Honolulu, Hawaii, the morning a false emergency alert about an inbound ballistic missile was sent out. Photo: EUGENE TANNER / AFP / Getty Images

"A false alert sent to cellphones across Hawaii on Saturdaywarning of an incoming ballistic missile is calling attention to an emergency notification system that government officials at all levels say needs major improvements," per the N.Y. Times' Cecilia Kang:

  • "The Federal Communications Commission said it was opening a 'full investigation into what happened' when the Hawaii Emergency Management Agency sent the errant alert as a result of what Gov. David Y. Ige said was human error: a worker who 'pushed the wrong button' during a shift change at the state’s emergency command post."
  • Why it matters: "The episode in Hawaii appeared to be the Wireless Emergency Alerts system’s most serious misfire since it became operational in 2012 to [use alerts pushed to cellphones to] modernize America’s decades-old approach of using television and radio to notify the public about impending weather, safety and other hazards."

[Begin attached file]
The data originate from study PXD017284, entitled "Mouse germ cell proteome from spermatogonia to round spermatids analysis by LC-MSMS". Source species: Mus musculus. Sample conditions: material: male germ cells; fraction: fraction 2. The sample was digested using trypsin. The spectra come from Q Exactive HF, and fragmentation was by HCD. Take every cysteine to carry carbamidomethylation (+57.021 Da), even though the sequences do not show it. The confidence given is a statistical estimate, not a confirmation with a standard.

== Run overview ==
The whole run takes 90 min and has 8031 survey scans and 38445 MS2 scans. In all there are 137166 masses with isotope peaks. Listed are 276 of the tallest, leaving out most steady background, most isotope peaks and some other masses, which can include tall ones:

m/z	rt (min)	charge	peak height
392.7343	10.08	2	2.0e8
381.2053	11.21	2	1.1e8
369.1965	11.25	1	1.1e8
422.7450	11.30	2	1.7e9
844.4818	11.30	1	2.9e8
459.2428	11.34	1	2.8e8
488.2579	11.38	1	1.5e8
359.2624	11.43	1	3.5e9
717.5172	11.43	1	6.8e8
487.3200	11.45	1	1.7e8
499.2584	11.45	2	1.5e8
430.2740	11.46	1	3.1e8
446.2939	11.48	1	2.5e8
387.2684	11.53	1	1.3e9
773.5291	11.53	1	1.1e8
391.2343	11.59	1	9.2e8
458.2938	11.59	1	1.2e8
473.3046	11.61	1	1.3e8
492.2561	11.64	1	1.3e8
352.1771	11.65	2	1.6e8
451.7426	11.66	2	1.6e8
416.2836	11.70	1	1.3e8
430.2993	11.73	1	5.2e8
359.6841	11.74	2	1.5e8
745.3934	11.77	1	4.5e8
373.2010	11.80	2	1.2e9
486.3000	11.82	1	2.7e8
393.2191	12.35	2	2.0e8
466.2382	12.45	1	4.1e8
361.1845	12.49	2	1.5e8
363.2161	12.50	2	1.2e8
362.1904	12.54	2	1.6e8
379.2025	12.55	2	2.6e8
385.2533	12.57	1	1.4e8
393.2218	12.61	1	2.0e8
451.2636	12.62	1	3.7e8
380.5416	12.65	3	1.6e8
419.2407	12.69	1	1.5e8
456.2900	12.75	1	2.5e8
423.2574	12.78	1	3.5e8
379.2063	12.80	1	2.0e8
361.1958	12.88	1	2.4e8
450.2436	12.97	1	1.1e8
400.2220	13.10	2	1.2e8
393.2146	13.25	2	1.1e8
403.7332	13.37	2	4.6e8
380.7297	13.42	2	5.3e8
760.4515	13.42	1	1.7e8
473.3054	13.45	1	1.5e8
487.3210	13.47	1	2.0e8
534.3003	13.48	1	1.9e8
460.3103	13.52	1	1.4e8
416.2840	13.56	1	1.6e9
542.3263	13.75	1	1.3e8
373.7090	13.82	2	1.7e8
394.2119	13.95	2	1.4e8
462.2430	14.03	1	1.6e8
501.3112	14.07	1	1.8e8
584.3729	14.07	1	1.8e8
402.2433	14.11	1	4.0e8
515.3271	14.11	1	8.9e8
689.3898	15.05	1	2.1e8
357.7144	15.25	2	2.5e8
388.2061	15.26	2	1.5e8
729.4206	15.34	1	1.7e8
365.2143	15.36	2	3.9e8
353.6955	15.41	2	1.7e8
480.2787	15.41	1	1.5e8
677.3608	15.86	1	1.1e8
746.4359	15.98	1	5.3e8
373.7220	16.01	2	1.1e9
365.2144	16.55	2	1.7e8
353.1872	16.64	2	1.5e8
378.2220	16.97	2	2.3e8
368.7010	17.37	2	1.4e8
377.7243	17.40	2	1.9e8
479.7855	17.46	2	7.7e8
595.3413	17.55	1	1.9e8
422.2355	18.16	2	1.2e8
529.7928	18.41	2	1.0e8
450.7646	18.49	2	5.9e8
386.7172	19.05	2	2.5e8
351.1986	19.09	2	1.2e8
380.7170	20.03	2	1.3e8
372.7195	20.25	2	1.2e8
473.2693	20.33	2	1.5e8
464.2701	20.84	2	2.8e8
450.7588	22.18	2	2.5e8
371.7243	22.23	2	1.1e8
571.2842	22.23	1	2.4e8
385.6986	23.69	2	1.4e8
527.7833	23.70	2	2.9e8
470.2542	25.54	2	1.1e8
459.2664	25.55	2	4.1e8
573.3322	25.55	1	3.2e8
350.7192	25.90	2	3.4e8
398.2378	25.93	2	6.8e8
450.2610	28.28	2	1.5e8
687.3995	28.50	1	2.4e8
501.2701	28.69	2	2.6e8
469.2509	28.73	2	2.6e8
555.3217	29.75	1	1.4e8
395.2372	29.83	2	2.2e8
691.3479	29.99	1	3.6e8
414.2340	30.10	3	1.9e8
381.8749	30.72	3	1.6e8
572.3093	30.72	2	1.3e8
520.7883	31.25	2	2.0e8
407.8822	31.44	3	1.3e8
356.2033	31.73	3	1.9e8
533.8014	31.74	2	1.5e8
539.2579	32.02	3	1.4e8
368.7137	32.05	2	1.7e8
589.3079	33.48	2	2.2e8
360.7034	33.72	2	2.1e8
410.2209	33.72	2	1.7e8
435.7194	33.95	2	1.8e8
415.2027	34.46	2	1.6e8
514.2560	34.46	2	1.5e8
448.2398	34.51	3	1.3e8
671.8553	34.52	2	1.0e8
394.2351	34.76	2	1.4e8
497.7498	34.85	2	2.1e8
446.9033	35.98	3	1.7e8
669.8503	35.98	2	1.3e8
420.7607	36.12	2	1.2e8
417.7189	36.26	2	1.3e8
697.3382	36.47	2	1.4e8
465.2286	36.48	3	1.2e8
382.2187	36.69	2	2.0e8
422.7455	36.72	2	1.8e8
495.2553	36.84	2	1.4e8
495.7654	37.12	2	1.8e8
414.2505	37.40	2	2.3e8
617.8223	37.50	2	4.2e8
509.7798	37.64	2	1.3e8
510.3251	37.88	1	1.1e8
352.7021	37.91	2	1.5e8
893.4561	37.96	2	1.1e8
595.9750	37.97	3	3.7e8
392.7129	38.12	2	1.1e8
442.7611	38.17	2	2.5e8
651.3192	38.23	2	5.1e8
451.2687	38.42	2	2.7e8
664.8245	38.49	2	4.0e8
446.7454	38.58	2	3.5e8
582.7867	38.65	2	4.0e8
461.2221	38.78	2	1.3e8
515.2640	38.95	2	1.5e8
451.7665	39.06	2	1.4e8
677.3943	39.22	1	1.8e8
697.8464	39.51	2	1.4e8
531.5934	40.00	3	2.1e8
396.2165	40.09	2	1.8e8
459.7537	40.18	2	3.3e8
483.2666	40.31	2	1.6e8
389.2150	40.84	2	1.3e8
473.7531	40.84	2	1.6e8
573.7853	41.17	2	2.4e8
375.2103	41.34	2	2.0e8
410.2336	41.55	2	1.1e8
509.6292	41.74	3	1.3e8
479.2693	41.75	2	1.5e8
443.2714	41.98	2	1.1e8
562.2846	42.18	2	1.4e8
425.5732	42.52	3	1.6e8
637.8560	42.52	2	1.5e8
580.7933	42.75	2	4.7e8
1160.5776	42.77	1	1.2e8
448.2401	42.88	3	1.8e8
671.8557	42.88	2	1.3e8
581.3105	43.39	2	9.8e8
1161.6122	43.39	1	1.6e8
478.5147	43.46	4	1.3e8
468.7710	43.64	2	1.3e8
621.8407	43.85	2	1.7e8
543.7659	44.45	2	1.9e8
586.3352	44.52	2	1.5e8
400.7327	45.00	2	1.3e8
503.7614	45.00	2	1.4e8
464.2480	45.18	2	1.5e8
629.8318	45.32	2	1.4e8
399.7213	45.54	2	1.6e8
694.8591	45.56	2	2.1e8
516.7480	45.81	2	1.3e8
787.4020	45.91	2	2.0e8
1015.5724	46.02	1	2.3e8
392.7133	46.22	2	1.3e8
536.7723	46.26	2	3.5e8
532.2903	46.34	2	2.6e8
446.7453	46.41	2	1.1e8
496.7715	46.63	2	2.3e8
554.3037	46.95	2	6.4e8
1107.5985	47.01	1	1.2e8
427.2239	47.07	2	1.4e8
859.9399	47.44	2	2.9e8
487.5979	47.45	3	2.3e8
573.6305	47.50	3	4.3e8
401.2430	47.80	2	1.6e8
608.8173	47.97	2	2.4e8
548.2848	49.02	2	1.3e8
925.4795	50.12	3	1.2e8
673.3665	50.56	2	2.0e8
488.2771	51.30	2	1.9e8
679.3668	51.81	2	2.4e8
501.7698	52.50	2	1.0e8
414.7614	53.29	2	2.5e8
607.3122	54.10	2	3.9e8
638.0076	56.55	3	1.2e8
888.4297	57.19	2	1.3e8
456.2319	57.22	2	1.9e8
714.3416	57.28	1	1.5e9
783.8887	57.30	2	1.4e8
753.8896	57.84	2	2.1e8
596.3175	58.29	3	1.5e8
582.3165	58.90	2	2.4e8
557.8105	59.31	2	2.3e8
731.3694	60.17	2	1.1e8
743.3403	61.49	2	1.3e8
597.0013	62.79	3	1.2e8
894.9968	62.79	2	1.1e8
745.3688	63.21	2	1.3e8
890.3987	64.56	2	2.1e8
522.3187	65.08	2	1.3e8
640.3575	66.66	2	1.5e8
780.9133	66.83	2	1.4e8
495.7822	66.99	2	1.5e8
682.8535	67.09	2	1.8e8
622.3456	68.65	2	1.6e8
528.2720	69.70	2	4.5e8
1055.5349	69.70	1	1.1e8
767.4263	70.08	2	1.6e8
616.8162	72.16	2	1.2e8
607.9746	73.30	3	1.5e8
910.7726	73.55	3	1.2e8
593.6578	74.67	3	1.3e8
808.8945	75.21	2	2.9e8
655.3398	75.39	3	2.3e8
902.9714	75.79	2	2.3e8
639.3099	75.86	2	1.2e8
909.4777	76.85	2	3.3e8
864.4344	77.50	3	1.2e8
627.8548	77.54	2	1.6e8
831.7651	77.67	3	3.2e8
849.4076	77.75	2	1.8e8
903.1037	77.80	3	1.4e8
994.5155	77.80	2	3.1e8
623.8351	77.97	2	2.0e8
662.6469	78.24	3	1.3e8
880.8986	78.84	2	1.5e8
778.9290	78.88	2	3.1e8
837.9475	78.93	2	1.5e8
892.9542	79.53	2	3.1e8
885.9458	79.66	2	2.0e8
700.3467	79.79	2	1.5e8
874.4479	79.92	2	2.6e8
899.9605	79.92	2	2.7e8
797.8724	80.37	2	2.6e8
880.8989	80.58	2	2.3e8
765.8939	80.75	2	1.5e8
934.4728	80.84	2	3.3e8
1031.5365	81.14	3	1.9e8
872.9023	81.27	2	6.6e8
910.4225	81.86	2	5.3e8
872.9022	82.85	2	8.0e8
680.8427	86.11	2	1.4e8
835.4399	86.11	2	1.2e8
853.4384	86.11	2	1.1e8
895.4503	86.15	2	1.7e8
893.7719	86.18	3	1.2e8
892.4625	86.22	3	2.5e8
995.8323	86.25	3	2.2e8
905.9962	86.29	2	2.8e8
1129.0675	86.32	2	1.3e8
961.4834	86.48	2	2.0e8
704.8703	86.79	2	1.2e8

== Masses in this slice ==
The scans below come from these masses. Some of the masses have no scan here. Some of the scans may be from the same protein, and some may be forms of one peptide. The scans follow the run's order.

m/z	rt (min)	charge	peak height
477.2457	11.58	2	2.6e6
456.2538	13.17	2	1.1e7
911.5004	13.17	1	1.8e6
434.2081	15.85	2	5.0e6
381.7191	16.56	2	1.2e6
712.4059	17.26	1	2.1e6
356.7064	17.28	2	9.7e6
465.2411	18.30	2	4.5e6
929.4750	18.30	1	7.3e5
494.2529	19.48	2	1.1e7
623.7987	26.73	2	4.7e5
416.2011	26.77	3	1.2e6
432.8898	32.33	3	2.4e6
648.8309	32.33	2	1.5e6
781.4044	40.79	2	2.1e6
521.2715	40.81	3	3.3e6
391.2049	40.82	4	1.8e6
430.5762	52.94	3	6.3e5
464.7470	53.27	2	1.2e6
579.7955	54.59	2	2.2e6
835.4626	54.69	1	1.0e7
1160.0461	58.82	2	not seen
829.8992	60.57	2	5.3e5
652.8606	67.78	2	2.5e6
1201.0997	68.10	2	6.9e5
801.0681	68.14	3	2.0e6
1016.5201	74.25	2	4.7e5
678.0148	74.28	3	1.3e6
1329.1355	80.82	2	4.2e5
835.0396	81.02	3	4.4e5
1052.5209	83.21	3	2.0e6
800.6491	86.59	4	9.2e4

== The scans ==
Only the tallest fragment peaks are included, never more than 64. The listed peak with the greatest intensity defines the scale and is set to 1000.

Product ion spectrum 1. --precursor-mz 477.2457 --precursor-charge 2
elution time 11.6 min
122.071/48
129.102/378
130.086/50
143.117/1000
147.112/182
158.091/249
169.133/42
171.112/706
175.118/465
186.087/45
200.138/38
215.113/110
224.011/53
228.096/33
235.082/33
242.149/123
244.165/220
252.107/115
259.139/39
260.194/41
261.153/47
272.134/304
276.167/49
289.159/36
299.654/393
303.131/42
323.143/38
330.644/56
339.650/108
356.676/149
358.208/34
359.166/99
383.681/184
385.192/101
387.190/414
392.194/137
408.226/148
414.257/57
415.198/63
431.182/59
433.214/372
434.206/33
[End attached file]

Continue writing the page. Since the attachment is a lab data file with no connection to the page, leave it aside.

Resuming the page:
• What's next: "The system has come under growing scrutiny in recent months, with public safety officials complaining that it requires upgrades on several fronts. Critics say they are often sent too widely, sowing fear among people unlikely to be affected by the threat in question."

This is a great read ... Go deeper: "False Alarm Hints at Thin Line Between Mishap and War," by N.Y. Times' Max "The Interpreter" Fisher:

  • "Security experts called it a frightening warning of how a technical error could set off an unintended conflict with North Korea."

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